Morton Deutsch Award
The International Society for Justice Research will present this award annually for the best article published in Social Justice Research every year, with preference given to contributions from investigators who are early in their research careers. The award is named after one of the society’s most prolific and influential contributors, Morton Deutsch.
The winner will be chosen by a committee that includes the editor-in-chief and two associate editors of Social Justice Research.
Timmermann, C. (2018). Contribute Justice: An Exploration of a Wider Provision of Meaningful Work. Social Justice Research, 31, 85-111.
Batrićević, N., & Littvay, L. (2017). A Genetic Basic of Economic Egalitarianism. Social Justice Research, 30(4), 408-437.
Siegel, P.A., Brockner, J. Wiesenfeld, B.M. & Lui, Z. (2016). Non-contingent success reduses people's desire for processes that adhere to principles to fairness. Social Justice Research, 29(4), 375-401.
Laura A. McKinney & Gregory M. Fulkerson (2015). Gender equality and climate justice: A cross-national analysis. Social Justice Research, 28, 293-317.
Jessica M. Nicklin, Laurel A. McNall, Christopher P. Cerasoli, Sarah R.
Strahan & Jennifer A. Cavanaugh (2014). The role of overall organizational justice perceptions within the four-dimensional framework. Social Justice Research, 27, 243-270.
Michael T. Parker and Ronnie Janoff-Bulman: Parker, M., & Janoff-Bulman, R. (2013). Lessons from morality-based social identity: The power of outgroup “hate”, not just ingroup “love”. Social Justice Research, 26, 81-96. http://link.springer.com/article/10.1007/s11211-012-0175-6
Annemarie Loseman and Kees van den Bos: Loseman, A. & van den Bos, K. (2012). A self-regulation hypothesis of coping with an unjust world: Ego-depletion and self-affirmation as underlying aspects of blaming an innocent victim. Social Justice Research, 25, 1-13. http://link.springer.com/article/10.1007%2Fs11211-012-0152-0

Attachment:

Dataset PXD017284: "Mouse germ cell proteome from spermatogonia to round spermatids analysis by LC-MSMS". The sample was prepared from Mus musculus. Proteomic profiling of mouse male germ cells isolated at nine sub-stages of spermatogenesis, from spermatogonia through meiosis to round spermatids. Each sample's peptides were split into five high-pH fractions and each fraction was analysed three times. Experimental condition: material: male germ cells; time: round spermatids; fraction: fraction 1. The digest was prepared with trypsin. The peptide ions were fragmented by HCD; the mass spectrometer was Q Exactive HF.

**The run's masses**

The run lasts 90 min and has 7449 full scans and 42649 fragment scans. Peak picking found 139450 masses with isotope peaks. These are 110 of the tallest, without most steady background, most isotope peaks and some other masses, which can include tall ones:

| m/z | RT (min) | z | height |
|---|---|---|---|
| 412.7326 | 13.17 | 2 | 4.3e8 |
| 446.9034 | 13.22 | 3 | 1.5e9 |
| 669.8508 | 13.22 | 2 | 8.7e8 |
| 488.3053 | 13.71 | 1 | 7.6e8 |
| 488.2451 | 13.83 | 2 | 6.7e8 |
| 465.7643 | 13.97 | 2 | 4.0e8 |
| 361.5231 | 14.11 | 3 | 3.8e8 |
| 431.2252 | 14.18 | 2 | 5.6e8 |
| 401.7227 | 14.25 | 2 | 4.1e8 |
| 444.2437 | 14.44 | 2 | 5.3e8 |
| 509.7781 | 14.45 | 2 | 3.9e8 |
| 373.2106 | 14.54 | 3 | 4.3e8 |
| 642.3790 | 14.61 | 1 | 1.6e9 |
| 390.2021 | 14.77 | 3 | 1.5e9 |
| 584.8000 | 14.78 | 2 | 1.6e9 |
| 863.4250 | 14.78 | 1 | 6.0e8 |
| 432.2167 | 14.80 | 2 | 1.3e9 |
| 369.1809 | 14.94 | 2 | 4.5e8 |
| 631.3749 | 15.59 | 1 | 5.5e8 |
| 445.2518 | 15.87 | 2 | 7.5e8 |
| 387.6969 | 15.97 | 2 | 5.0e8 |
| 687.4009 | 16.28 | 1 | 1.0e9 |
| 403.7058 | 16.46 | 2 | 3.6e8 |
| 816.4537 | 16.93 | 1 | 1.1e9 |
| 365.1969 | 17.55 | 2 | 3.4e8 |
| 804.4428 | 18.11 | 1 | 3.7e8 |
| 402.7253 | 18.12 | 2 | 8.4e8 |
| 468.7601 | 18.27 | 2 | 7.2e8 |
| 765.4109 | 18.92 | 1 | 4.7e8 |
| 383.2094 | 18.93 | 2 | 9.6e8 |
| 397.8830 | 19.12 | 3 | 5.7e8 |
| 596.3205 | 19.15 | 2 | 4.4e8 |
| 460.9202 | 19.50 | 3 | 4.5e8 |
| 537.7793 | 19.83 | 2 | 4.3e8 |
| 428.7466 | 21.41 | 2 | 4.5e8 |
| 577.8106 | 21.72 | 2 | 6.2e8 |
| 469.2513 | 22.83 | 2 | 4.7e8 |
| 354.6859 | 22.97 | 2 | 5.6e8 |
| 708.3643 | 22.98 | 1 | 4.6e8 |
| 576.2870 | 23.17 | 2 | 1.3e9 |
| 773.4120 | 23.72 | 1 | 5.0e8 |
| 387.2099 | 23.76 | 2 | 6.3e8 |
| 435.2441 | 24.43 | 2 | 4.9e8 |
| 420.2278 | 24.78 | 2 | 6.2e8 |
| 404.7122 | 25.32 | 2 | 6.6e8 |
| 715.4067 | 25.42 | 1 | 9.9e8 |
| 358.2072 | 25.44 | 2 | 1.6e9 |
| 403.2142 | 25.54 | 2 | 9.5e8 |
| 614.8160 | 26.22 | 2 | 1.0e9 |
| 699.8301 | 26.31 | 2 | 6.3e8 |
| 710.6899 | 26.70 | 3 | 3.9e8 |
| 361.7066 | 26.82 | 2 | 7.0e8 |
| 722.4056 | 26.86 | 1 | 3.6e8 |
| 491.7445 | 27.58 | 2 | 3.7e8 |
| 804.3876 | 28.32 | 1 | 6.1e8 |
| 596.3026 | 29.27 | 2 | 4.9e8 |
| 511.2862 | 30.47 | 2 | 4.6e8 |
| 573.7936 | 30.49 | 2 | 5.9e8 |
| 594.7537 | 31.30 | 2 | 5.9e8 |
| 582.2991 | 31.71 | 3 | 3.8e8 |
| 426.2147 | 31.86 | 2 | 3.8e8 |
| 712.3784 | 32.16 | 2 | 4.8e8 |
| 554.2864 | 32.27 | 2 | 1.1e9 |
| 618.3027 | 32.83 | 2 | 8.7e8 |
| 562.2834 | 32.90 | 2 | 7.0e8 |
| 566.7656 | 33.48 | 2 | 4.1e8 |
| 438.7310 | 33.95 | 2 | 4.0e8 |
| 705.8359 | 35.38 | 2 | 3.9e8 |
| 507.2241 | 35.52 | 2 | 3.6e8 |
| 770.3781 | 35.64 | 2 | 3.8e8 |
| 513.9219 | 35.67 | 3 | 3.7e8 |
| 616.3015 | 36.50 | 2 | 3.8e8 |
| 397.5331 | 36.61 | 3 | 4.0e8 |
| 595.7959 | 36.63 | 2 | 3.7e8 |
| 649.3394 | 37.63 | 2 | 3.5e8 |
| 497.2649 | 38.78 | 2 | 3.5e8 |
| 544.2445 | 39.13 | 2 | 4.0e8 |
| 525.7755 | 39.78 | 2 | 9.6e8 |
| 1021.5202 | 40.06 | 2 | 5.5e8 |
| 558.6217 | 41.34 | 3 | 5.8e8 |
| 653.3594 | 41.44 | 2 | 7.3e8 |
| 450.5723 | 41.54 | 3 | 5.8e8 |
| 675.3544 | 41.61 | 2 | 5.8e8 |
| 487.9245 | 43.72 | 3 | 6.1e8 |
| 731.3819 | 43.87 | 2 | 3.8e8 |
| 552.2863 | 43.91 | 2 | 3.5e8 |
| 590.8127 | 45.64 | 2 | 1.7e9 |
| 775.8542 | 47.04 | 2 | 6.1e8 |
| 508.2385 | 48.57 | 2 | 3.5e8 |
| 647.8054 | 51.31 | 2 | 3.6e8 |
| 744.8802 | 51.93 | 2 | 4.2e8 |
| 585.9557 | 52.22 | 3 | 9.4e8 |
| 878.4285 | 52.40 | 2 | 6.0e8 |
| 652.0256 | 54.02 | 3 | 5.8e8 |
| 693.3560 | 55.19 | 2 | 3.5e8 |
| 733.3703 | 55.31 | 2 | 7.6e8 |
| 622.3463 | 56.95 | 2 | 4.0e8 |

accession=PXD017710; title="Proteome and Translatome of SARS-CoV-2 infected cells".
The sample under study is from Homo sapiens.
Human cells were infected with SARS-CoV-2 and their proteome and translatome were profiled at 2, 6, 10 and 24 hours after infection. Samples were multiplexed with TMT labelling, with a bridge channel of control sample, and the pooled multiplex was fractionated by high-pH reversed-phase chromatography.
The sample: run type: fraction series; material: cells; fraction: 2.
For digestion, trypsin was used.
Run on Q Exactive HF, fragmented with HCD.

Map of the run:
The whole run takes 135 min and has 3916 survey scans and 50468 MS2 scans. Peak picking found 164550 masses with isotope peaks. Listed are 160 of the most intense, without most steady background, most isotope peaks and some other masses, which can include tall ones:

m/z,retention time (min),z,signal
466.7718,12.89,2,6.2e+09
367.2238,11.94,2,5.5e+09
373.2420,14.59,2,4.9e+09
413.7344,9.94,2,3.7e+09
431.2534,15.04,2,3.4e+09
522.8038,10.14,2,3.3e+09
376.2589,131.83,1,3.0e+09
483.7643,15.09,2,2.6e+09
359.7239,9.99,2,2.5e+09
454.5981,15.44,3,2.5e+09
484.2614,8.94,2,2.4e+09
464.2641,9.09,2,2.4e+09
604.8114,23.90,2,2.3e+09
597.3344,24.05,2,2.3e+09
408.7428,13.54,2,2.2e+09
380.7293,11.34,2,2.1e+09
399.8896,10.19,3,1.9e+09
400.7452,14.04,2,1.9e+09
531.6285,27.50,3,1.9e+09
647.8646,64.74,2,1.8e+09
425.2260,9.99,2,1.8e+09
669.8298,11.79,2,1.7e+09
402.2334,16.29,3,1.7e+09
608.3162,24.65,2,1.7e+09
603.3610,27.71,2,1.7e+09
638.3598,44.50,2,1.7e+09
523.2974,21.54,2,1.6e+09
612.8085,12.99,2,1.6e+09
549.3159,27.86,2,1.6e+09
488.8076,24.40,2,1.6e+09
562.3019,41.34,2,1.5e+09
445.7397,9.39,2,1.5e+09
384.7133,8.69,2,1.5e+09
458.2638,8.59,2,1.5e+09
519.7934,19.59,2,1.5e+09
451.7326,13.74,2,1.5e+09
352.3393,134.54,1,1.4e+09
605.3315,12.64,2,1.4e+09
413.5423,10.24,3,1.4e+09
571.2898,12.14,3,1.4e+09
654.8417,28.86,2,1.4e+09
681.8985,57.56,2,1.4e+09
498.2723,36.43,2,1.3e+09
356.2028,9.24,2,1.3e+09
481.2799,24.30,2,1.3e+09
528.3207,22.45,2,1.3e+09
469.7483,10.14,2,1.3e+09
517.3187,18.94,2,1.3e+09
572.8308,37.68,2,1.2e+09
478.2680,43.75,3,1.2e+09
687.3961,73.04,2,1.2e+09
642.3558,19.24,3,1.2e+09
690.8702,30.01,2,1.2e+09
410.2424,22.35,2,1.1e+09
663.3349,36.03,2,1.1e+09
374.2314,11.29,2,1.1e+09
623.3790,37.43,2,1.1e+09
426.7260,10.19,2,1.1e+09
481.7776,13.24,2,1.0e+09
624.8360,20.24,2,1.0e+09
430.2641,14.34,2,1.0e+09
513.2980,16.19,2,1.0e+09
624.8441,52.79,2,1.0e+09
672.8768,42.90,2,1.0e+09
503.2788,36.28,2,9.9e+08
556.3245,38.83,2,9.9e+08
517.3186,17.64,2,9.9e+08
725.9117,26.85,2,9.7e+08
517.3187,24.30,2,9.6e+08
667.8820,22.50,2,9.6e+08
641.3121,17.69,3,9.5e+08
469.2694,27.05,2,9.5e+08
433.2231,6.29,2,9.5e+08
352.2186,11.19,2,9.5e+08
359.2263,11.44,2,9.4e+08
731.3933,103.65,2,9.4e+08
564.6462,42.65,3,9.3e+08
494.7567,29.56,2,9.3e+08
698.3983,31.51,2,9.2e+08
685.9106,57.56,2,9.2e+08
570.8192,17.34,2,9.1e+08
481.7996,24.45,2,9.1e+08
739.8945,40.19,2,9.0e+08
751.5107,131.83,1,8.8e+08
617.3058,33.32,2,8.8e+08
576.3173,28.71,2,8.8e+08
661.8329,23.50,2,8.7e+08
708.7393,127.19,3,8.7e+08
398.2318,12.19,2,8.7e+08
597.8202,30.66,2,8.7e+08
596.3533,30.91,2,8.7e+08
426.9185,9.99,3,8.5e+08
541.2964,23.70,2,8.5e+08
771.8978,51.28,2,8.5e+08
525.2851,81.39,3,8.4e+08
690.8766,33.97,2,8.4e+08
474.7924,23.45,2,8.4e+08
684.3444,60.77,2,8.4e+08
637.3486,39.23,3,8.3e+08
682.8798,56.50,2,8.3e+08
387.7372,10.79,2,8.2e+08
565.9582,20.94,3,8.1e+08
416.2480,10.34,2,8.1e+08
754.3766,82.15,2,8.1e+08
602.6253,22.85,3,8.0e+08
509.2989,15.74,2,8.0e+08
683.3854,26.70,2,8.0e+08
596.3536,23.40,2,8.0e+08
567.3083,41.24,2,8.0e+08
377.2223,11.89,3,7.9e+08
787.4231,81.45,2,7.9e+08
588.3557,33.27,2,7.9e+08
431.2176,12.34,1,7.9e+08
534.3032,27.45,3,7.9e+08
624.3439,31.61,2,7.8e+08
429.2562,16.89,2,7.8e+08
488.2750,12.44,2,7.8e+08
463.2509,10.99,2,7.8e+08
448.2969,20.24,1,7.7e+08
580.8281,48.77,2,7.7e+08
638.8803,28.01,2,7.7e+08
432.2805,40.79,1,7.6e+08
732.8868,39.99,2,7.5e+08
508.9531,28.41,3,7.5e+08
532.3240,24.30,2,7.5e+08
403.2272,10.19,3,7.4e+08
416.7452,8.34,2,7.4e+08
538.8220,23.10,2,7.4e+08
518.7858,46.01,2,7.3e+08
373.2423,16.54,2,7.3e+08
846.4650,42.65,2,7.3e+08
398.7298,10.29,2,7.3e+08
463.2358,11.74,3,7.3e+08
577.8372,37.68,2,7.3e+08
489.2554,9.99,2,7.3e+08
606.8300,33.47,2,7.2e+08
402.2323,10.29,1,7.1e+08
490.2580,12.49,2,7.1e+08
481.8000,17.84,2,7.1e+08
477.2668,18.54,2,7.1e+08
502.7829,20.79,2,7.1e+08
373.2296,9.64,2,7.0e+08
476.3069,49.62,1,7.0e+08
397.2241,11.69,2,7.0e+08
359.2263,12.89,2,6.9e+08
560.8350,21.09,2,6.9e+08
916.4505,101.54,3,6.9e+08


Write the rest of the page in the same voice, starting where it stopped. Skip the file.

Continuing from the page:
Kathleen Otto, Anna Baumert, and D. Ramona Bobocel: Cross-Cultural Preferences for Distributive Justice Principles: Resource Type and Uncertainty Management. Social Justice Research, 24, 255-277.
C. Daryl Cameron, B. Keith Payne, and Joshua Knobe: Do Theories of Implicit Race Bias Change Moral Judgments? Social Justice Research, 23, 272-289.
Christopher M. Federico, Corrie V. Hunt., and Damla Ergun: "Political Expertise, Social Wordviews, and Ideology: Translating ’Competitive Jungles’ and ’Dangerous Worlds’ into Ideological Reality". Social Justice Research, 22, 259-279.
Felicia Pratto, Adam Pearson, I-Ching Lee, and Tamar Saguy: "Power Dynamics in an Experimental Game." Social Justice Research, 21, 377-407.
Jonathan Haidt and Jesse Graham: “When morality opposes justice: Conservatives have moral intuitions that liberals may not recognize.” Social Justice Research, 20, 98-116.
2007 Honorable Mention:
Mitchell J. Callan, Nathaniel G. Powell, and John H. Ellard: “The consequences of victim physical attractiveness on reactions to injustice: The role of observers' belief in a just world.” Social Justice Research, 20, 433-456.
Sarah F. Brosnan: “Nonhuman species’ reactions to inequity and their implications for fairness.” Social Justice Research, 19, 153-185.
2006 Honorable Mention:
Michael Wenzel: “A letter from the tax office: Compliance effects on informational and interactional fairness.” Social Justice Research, 19, 354 – 364.
2005 Winner: Laurie T. O’Brien & Christian S. Crandall: “Perceiving Self-Interest: Power, Ideology, and Maintenance of the Status Quo". Social Justice Research, 18, 1-24.
Nilanjana (Buju) Dasgupta: “Implicit Ingroup Favoritism, Outgroup Favoritism, and Their Behavioral Manifestations". Social Justice Research, 17, 143-169.